Service Rewards University Students, Scranton Residents, and Children at Bancroft Elementary School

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Enriching your community has its rewards. University of Scranton volunteers count smiling students, stronger seniors and cherished birthday memories among theirs. Six University of Scranton students have been recognized as AmeriCorps Scholars in Service to Pennsylvania for 2010-2011. The award honors students who have committed to complete 300 hours of individual service in the community during the academic year. The six scholars recently put the finishing touches on their 300 hours – literally. In April, the scholars finished a

6-foot by 50-foot mural that now brightens the cafeteria at Bancroft Elementary School on Albright Avenue. Throughout the year, they also helped seniors with physical fitness, planned birthday parties for children stricken with cancer and helped deliver food to pantries and shelters throughout northeast Pennsylvania.

Kathleen Callahan, a senior counseling major and a Scholar in Service, said the mural was painted to support Bancroft's four mottoes  -- the values its students are meant to treasure: be kind, be responsible, be safe, be respectful. Bancroft students who display these virtues earn “purple paw” awards. The mural helps them to see the kinds of behaviors worthy of a purple paw.

“The mural brings the school mottoes to life,” Callahan said. “The children can see the values in action.” Moreover, the vivid colors of the painting bring life to a basement cafeteria that heretofore was uniformly dull green and white cinder block. Junior exercise science major David Hopp explained, “It's brought a lot of color to the room. Lunch should be a fun time for the kids, where they talk with their friends. This lightens the mood. It's refreshing.”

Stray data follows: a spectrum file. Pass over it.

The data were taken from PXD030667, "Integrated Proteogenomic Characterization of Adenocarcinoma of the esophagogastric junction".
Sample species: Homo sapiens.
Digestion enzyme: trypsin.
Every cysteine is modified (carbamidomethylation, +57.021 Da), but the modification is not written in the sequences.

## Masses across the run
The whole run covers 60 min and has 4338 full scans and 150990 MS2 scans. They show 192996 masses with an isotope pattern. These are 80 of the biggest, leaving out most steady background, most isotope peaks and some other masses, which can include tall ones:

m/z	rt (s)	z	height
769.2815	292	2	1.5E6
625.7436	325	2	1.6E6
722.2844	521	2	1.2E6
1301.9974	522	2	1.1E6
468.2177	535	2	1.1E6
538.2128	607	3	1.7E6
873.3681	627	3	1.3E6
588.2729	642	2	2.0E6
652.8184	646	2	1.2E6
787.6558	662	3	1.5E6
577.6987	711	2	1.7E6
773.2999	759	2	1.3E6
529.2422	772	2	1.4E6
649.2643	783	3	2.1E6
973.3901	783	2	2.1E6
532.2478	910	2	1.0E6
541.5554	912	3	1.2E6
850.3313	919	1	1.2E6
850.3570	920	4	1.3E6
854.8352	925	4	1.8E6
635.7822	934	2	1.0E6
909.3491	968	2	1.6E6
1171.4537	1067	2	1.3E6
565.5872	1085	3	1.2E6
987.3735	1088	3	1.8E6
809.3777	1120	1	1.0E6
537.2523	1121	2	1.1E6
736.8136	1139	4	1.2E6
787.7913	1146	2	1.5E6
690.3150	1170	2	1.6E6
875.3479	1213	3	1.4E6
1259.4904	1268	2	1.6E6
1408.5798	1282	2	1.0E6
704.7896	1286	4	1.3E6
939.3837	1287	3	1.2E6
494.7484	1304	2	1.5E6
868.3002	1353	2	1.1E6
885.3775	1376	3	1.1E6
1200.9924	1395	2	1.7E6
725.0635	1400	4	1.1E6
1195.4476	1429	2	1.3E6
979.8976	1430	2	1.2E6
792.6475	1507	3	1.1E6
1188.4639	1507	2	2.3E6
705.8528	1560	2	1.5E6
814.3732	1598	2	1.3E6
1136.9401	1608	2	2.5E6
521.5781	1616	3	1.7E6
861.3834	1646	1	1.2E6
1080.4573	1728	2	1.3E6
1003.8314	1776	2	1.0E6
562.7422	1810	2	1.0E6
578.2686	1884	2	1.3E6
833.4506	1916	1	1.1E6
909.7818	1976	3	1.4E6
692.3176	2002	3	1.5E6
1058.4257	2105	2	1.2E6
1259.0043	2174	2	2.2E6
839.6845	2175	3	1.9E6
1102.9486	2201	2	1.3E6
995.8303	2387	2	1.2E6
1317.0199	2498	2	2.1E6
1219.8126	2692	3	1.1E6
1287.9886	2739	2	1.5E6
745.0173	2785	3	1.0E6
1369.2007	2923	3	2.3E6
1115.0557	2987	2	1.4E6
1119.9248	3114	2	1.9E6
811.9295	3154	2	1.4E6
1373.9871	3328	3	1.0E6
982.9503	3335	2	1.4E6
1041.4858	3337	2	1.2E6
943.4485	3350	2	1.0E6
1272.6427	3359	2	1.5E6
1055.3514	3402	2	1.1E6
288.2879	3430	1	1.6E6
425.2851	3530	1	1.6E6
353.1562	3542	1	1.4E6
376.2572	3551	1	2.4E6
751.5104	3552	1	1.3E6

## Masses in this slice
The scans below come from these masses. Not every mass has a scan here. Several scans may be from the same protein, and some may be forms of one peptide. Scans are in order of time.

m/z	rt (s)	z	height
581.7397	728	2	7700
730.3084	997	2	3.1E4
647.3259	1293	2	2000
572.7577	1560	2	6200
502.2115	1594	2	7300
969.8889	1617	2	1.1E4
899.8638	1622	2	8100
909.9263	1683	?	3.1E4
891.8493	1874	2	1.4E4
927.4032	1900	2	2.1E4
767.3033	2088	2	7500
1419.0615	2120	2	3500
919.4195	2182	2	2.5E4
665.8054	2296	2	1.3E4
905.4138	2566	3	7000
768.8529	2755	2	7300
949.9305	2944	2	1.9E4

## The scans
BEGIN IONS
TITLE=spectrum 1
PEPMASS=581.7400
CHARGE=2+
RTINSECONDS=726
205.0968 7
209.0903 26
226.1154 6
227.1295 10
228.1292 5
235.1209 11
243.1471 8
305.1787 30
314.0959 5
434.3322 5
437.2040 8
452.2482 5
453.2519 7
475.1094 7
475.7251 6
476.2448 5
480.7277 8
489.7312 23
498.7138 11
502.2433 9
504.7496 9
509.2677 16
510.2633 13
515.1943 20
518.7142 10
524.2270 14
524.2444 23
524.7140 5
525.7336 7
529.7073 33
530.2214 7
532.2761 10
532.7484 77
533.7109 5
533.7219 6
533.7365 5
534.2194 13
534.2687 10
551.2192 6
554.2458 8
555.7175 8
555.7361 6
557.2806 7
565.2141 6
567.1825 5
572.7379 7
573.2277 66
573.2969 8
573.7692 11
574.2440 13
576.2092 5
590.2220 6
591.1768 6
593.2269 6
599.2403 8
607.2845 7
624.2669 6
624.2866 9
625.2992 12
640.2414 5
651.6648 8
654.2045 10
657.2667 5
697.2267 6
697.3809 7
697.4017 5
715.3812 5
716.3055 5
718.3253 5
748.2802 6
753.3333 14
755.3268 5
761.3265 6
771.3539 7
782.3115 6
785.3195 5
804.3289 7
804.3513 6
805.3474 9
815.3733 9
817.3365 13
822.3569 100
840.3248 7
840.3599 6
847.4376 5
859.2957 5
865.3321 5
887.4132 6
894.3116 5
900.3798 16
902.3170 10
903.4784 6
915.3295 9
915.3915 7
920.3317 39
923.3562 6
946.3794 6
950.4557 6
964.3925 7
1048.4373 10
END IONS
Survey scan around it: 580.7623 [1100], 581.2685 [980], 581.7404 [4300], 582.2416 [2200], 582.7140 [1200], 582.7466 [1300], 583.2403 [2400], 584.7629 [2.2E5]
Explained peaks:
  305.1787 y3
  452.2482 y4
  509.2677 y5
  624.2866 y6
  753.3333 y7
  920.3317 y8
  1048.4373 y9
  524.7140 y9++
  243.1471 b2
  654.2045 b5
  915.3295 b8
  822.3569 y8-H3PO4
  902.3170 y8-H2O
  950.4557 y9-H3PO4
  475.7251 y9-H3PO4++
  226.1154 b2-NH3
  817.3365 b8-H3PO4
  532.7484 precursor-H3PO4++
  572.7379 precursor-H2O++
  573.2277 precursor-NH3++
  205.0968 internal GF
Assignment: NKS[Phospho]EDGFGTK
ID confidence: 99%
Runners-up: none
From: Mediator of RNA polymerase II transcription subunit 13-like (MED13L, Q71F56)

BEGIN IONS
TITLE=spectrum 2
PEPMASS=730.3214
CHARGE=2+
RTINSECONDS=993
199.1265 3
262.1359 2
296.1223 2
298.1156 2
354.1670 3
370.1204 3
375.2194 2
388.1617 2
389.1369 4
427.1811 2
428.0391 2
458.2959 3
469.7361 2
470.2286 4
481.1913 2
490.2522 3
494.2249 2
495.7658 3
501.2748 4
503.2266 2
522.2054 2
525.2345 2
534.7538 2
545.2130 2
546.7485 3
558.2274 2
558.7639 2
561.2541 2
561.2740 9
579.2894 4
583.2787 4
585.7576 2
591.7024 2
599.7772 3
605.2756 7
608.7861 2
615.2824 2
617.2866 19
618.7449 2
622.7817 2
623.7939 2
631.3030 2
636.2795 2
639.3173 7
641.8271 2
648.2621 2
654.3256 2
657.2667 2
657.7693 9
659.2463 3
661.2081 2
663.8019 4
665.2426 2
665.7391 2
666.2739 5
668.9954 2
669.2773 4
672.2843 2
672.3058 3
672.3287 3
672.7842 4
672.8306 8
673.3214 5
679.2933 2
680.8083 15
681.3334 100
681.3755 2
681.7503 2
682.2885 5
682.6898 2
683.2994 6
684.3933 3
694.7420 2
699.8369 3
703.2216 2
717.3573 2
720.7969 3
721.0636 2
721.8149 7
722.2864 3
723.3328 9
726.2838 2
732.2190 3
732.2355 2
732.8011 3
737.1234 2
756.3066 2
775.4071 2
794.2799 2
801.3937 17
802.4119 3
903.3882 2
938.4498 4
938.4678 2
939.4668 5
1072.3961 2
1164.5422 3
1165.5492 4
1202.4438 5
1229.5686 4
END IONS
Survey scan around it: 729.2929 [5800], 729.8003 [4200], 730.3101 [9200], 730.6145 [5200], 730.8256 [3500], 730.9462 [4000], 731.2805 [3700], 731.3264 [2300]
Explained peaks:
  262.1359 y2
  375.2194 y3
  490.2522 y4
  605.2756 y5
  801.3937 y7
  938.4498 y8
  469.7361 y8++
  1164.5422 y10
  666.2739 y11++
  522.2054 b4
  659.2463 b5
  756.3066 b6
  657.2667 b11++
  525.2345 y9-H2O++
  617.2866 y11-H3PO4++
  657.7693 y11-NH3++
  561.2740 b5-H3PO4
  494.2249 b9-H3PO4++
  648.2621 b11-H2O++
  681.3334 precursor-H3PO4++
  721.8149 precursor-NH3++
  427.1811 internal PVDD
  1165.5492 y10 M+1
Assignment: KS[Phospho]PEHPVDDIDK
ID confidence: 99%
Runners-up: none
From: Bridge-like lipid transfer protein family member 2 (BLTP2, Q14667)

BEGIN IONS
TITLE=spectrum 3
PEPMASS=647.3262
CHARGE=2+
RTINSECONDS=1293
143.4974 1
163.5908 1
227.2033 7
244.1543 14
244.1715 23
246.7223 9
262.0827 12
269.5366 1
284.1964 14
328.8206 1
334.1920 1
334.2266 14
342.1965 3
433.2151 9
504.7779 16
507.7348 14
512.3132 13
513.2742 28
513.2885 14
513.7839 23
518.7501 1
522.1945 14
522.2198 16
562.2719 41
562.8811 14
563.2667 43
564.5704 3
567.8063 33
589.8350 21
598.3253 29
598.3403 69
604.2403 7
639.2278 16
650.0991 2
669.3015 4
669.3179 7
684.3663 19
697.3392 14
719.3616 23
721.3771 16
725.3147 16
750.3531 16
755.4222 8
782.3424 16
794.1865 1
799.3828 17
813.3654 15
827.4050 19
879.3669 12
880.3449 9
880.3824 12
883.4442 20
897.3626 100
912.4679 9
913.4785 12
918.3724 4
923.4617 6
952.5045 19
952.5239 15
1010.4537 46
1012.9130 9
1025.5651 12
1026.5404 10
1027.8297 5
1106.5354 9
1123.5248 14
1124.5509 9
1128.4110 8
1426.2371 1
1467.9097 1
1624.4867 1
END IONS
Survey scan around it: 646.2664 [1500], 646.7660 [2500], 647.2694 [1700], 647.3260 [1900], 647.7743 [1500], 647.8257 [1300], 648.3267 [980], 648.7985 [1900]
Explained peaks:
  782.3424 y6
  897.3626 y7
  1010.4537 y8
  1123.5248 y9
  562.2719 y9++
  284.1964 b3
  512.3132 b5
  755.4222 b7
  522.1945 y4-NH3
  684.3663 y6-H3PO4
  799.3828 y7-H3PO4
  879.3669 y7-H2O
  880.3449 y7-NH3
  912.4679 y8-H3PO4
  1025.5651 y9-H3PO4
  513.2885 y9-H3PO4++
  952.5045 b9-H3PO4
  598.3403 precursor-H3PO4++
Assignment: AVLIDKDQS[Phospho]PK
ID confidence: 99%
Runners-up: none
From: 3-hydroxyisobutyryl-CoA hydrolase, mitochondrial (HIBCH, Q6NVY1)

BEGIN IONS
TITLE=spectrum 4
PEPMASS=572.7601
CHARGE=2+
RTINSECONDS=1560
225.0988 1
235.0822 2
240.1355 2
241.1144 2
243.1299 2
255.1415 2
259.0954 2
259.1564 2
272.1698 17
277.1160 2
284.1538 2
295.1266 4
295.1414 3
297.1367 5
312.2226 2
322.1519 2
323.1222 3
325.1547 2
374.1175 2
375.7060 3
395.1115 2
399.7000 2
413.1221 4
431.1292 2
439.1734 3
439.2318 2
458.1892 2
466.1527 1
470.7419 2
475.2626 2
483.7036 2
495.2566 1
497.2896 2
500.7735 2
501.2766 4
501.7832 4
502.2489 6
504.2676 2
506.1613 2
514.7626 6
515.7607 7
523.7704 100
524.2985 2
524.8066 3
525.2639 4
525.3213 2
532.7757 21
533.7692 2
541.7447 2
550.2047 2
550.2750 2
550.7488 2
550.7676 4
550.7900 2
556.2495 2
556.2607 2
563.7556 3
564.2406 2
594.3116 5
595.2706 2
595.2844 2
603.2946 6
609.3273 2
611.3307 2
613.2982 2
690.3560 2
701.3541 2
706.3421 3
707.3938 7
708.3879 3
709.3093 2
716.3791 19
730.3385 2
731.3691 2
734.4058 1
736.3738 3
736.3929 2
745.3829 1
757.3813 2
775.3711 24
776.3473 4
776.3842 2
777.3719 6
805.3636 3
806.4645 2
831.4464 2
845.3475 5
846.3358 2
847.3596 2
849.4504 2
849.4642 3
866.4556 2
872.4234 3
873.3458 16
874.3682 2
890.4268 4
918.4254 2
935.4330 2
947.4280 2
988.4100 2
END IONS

Lori Moran of Scranton’s Community Outreach Office supervises the scholars. She said her students had initially discussed doing a “classroom makeover.” However, Bancroft's Principal Ann Grebeck knew instantly what she wanted when Ms. Moran called her.

“She knew what project she wanted right off the top of her head. She wanted a mural on the cafeteria wall. And she was right. The kids love it. They've given us a stack of thank-you cards,” Moran said, displaying a pile of construction-paper and crayon creations with heartfelt messages including, “I love the picture” and “You did good work.”

In addition to the colorful artwork, Scranton's Scholars in Service have donated their time to many other community projects. Hopp conducted classes in physical fitness at the West Side Senior Center, for example. He says he and other student volunteers created a “mix” of oldies music set to an “upbeat” tempo and lead the seniors in moves meant to improve muscle tone and promote balance.

“Three hundred hours means you need good time management skills,” Hopp said. “There were small sacrifices. I could have been playing X-box or watching TV, but this was definitely better. It was a good time.”

Callahan cites one unforgettable project in which she was involved as a Scholar in Service. “I worked with Cancertacular and we helped plan a birthday party for a four-year-old girl with brain cancer. The party was on campus and all the children, their families and the student volunteers were there,” she said. It was a moving experience that the volunteers and the child involved will always treasure.

In addition to Kathleen Callahan, who hails from West Babylon, N.Y., and David Hopp, who is from Jarrettsville, Md., Scranton students receiving the Scholars in Service to Pennsylvania award are: Sarah Cil, a junior majoring in exercise science from Fairfield, N.J.; Lauren DelleDonne, a sophomore majoring in nursing from Colts Neck, N.J.; Kelly Evans, a junior majoring in nursing from Noxen; and Katherine Juliano, a sophomore majoring in nursing from Warwick, N.Y.

Other nonprofits benefiting from the efforts of the scholars include Allied Services, Scranton  Primary Health Care, Clarks Summit Fire Company, Infant Care at Covenant Presbyterian Church and St. Paul’s/St. Clare’s Food Pantry.